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    Really?

    There are two optimizations that I know of, commonly used with Bubble sort. Your Bubble sort, has neither of them.

    In Insertion sort - although I haven't seen the assembly code it generates, it appears you've stretched out the tight inner loop that is it's best feature.

    Why don't you just add your favorite version of Selection sort, into the program I posted previously?

    I've tested Selection sort hundreds of times, on several PC's, because it's part of my larger program that tests sorting algorithms on random int's.

    It sucks. But I have not tested it on miniscule quantities of 5 or 12, or anything less than 50 integers.

  5. #20
    Algorithm Dissector iMalc's Avatar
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    Adapting the best bubble sort version off my website:
    Code:
    void bubble_sort(struct data *const a, size_t const n) {
        size_t i = n-1;
        do {
            size_t k = 0;
            for (size_t j = 0; j < i; ++j) {
                if (a[j + 1].key < a[j].key) {
                    data_swap(j, j + 1);
                    k = j;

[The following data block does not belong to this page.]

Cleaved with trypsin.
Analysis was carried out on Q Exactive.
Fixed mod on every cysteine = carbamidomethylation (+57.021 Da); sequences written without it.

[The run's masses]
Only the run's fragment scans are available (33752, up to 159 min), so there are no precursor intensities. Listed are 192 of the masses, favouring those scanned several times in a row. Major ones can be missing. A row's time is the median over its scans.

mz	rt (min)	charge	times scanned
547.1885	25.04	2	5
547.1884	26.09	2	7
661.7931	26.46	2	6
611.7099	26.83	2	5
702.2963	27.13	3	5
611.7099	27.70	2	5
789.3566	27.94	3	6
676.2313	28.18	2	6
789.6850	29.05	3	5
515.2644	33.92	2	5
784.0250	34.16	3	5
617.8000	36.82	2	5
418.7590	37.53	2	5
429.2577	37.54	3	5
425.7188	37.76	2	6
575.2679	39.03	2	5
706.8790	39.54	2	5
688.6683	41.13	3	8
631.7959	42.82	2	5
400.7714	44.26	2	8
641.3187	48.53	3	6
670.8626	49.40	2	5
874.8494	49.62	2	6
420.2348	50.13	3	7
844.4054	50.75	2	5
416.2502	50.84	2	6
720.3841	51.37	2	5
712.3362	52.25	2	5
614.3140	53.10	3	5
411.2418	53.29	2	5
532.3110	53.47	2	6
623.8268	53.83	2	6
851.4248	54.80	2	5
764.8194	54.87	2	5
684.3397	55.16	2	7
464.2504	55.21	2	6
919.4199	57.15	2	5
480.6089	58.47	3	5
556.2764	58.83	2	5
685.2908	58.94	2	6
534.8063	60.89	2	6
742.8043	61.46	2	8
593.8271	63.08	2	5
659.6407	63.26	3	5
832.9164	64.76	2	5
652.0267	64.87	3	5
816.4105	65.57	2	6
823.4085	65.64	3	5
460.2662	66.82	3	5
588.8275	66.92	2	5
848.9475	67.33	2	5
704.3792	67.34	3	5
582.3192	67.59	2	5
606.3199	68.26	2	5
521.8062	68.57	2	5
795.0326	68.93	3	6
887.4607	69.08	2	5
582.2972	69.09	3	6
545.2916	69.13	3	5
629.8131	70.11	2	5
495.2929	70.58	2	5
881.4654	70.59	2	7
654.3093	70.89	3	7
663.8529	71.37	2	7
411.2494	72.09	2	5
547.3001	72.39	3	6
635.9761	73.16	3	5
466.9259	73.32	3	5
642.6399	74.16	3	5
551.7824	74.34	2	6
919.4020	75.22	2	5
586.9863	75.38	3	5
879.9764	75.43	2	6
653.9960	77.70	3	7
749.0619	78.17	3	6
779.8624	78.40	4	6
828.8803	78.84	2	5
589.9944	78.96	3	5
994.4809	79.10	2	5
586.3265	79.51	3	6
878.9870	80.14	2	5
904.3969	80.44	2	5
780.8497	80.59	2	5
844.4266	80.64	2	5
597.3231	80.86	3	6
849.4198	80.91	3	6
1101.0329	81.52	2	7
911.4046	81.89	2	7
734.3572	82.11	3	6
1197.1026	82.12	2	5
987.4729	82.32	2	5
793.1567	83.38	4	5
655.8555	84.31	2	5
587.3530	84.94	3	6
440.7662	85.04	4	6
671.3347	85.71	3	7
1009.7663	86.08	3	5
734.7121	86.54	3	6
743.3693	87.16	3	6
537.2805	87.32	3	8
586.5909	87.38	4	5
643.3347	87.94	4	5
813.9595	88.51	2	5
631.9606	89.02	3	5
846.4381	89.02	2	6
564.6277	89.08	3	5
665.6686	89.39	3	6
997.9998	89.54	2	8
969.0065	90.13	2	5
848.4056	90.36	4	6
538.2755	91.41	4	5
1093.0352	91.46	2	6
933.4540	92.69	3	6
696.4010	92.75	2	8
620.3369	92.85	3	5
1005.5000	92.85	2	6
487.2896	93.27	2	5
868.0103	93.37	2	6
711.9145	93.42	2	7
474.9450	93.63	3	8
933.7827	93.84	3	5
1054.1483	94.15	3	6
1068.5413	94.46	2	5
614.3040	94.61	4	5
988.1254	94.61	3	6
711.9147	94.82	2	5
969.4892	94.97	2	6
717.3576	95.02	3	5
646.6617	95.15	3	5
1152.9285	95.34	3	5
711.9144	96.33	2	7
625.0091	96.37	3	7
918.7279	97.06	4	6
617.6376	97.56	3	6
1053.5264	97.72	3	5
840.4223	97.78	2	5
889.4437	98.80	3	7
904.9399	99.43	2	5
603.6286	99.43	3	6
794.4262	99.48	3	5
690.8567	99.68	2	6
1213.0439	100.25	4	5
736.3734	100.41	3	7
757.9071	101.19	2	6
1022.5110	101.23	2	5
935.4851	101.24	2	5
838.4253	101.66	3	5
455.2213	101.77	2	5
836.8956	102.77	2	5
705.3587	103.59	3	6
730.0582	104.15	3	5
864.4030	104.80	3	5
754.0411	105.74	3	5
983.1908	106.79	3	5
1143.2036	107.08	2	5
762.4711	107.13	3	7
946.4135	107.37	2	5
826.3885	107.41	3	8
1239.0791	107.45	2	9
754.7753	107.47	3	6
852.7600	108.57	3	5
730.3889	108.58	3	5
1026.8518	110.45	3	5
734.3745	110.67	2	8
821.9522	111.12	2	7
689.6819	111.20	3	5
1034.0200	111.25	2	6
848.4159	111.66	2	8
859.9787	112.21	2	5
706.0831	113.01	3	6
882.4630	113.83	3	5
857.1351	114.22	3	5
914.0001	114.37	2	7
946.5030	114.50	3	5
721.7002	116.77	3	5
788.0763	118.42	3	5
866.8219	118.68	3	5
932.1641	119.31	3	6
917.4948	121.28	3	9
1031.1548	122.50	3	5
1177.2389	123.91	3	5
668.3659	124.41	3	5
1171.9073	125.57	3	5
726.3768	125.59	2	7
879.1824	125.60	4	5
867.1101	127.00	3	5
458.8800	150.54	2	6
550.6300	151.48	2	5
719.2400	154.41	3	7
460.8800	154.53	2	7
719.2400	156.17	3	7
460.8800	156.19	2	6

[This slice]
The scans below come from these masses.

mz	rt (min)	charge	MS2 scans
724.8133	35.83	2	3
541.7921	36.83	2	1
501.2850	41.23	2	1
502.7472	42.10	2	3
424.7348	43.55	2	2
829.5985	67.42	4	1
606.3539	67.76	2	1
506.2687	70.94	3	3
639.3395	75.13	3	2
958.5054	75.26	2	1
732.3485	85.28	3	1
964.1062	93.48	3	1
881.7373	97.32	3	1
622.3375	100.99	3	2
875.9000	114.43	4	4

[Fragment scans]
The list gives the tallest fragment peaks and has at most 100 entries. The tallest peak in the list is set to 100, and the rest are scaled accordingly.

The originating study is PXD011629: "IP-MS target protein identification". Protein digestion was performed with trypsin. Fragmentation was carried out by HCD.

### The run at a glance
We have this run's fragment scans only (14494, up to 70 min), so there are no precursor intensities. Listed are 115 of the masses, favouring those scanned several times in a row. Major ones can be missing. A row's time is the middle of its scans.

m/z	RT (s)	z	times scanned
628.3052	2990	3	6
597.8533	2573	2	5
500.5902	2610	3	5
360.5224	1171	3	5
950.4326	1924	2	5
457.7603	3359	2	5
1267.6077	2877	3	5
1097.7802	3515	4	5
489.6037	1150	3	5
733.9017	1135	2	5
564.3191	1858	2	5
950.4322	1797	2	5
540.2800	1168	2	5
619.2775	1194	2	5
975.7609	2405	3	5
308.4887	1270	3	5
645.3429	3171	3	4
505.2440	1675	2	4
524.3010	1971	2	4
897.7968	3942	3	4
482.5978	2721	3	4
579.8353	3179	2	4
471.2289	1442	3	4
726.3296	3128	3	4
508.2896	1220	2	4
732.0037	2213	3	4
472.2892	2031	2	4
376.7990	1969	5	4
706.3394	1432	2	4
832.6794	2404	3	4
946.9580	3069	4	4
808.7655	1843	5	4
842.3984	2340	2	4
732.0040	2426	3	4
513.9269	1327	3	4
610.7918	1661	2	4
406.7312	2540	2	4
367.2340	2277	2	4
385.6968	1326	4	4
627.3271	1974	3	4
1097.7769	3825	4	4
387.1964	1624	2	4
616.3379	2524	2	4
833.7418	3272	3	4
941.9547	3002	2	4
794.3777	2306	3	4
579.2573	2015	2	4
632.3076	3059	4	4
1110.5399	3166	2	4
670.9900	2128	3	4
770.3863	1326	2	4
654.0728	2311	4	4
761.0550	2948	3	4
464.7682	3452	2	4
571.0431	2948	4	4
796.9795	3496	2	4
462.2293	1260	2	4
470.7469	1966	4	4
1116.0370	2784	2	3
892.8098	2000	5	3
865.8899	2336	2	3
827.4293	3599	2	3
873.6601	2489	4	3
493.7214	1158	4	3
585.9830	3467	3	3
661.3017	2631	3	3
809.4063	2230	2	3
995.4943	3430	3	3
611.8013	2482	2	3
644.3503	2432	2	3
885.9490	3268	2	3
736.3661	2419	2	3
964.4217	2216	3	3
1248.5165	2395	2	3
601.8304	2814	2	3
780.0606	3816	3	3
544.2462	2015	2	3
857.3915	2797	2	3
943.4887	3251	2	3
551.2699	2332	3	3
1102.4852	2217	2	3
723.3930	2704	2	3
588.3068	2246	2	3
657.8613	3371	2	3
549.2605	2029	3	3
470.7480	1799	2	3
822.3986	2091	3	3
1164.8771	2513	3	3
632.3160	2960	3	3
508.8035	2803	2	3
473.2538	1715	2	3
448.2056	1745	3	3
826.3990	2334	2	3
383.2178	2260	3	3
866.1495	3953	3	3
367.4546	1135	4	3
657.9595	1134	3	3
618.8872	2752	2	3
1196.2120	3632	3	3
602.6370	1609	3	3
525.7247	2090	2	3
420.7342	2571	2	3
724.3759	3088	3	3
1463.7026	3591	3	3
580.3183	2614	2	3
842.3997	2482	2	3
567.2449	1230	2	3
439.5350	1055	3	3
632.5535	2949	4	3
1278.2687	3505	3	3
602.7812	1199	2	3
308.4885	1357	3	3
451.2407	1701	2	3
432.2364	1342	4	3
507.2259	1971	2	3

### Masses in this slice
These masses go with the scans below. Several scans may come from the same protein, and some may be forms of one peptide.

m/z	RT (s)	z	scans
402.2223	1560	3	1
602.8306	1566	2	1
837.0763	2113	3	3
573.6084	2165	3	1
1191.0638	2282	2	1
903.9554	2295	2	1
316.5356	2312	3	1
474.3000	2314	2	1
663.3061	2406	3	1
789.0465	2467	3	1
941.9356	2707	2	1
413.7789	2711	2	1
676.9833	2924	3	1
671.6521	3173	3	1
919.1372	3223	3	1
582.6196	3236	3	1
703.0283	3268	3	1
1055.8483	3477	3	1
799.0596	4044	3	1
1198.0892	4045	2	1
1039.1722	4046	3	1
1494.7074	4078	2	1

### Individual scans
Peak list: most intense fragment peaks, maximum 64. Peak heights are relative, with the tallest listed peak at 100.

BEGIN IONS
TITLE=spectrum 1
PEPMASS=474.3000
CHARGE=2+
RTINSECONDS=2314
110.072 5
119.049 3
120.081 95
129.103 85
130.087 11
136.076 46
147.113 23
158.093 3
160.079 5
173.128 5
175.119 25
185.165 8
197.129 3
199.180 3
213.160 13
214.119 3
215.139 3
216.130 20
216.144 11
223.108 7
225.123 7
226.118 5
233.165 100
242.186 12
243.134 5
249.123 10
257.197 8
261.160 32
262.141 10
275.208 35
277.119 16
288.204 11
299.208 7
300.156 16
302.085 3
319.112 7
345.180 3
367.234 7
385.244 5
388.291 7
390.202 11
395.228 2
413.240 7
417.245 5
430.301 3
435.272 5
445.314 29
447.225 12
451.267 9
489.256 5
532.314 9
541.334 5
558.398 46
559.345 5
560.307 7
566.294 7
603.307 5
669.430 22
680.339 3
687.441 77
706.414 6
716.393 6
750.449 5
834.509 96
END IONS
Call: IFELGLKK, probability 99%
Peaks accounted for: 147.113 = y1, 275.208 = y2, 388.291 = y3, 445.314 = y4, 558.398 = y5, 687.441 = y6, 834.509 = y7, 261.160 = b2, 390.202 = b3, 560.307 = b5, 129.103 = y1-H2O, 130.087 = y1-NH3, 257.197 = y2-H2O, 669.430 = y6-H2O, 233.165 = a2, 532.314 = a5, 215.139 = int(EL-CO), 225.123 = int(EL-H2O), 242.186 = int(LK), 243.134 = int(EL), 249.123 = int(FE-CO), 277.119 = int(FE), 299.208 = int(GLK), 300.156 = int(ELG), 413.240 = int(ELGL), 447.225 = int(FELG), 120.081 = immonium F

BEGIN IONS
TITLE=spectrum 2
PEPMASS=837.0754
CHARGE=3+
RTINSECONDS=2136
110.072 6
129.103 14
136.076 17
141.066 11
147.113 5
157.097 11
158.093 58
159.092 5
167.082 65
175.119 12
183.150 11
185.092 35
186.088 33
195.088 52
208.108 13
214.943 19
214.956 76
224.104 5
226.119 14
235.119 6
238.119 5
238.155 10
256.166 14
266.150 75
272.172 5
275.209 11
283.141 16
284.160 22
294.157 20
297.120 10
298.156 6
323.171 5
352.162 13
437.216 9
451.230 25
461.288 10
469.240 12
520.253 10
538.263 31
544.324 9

}
            }
            i = k;
        } while (i > 0);
    }
    I write every sorting algroithm on my website that I can, in terms of the less-than operator for comparing items.

    I would Remove the unecessary test for swapping with self inside data_swap. It only saves time in very very few cases, and adds extra effort in every case.

    I don't particularly like using the same identifier as the type of the struct and the name of the struct variable, since that is not legal in C++.

    Oh and just to be clear, I had found that of the O(n*n) sorting algorithms used for values of small N, within other algorithms wuch as merge sort, that insertion sort was most common, followed closely by bubble sort, and finally by insertion sort.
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    Quote Originally Posted by iMalc View Post
    Normally one would optimise over the naieve bubblesort by either using a flag to detect if the pass made any swaps
    Obviously.

    My code is a two-state state machine, where the first inner while loop locates the initial pair to swap. If none, it is done. Otherwise it continues into the actual swapping loop. The second inner while loop, the swapping loop, is only executed when swaps are done, thus it also doubles as the swapped flag.

    Quote Originally Posted by Adak View Post
    Why don't you just add your favorite version of Selection sort, into the program I posted previously?
    clock() does not have enough precision on my machine. It reports zero execution times.

    Also, I'd rather have the sort functions compiled separately, and work on argument arrays, not on global arrays.

    Quote Originally Posted by Adak View Post
    I have not tested it on miniscule quantities of 5 or 12, or anything less than 50 integers.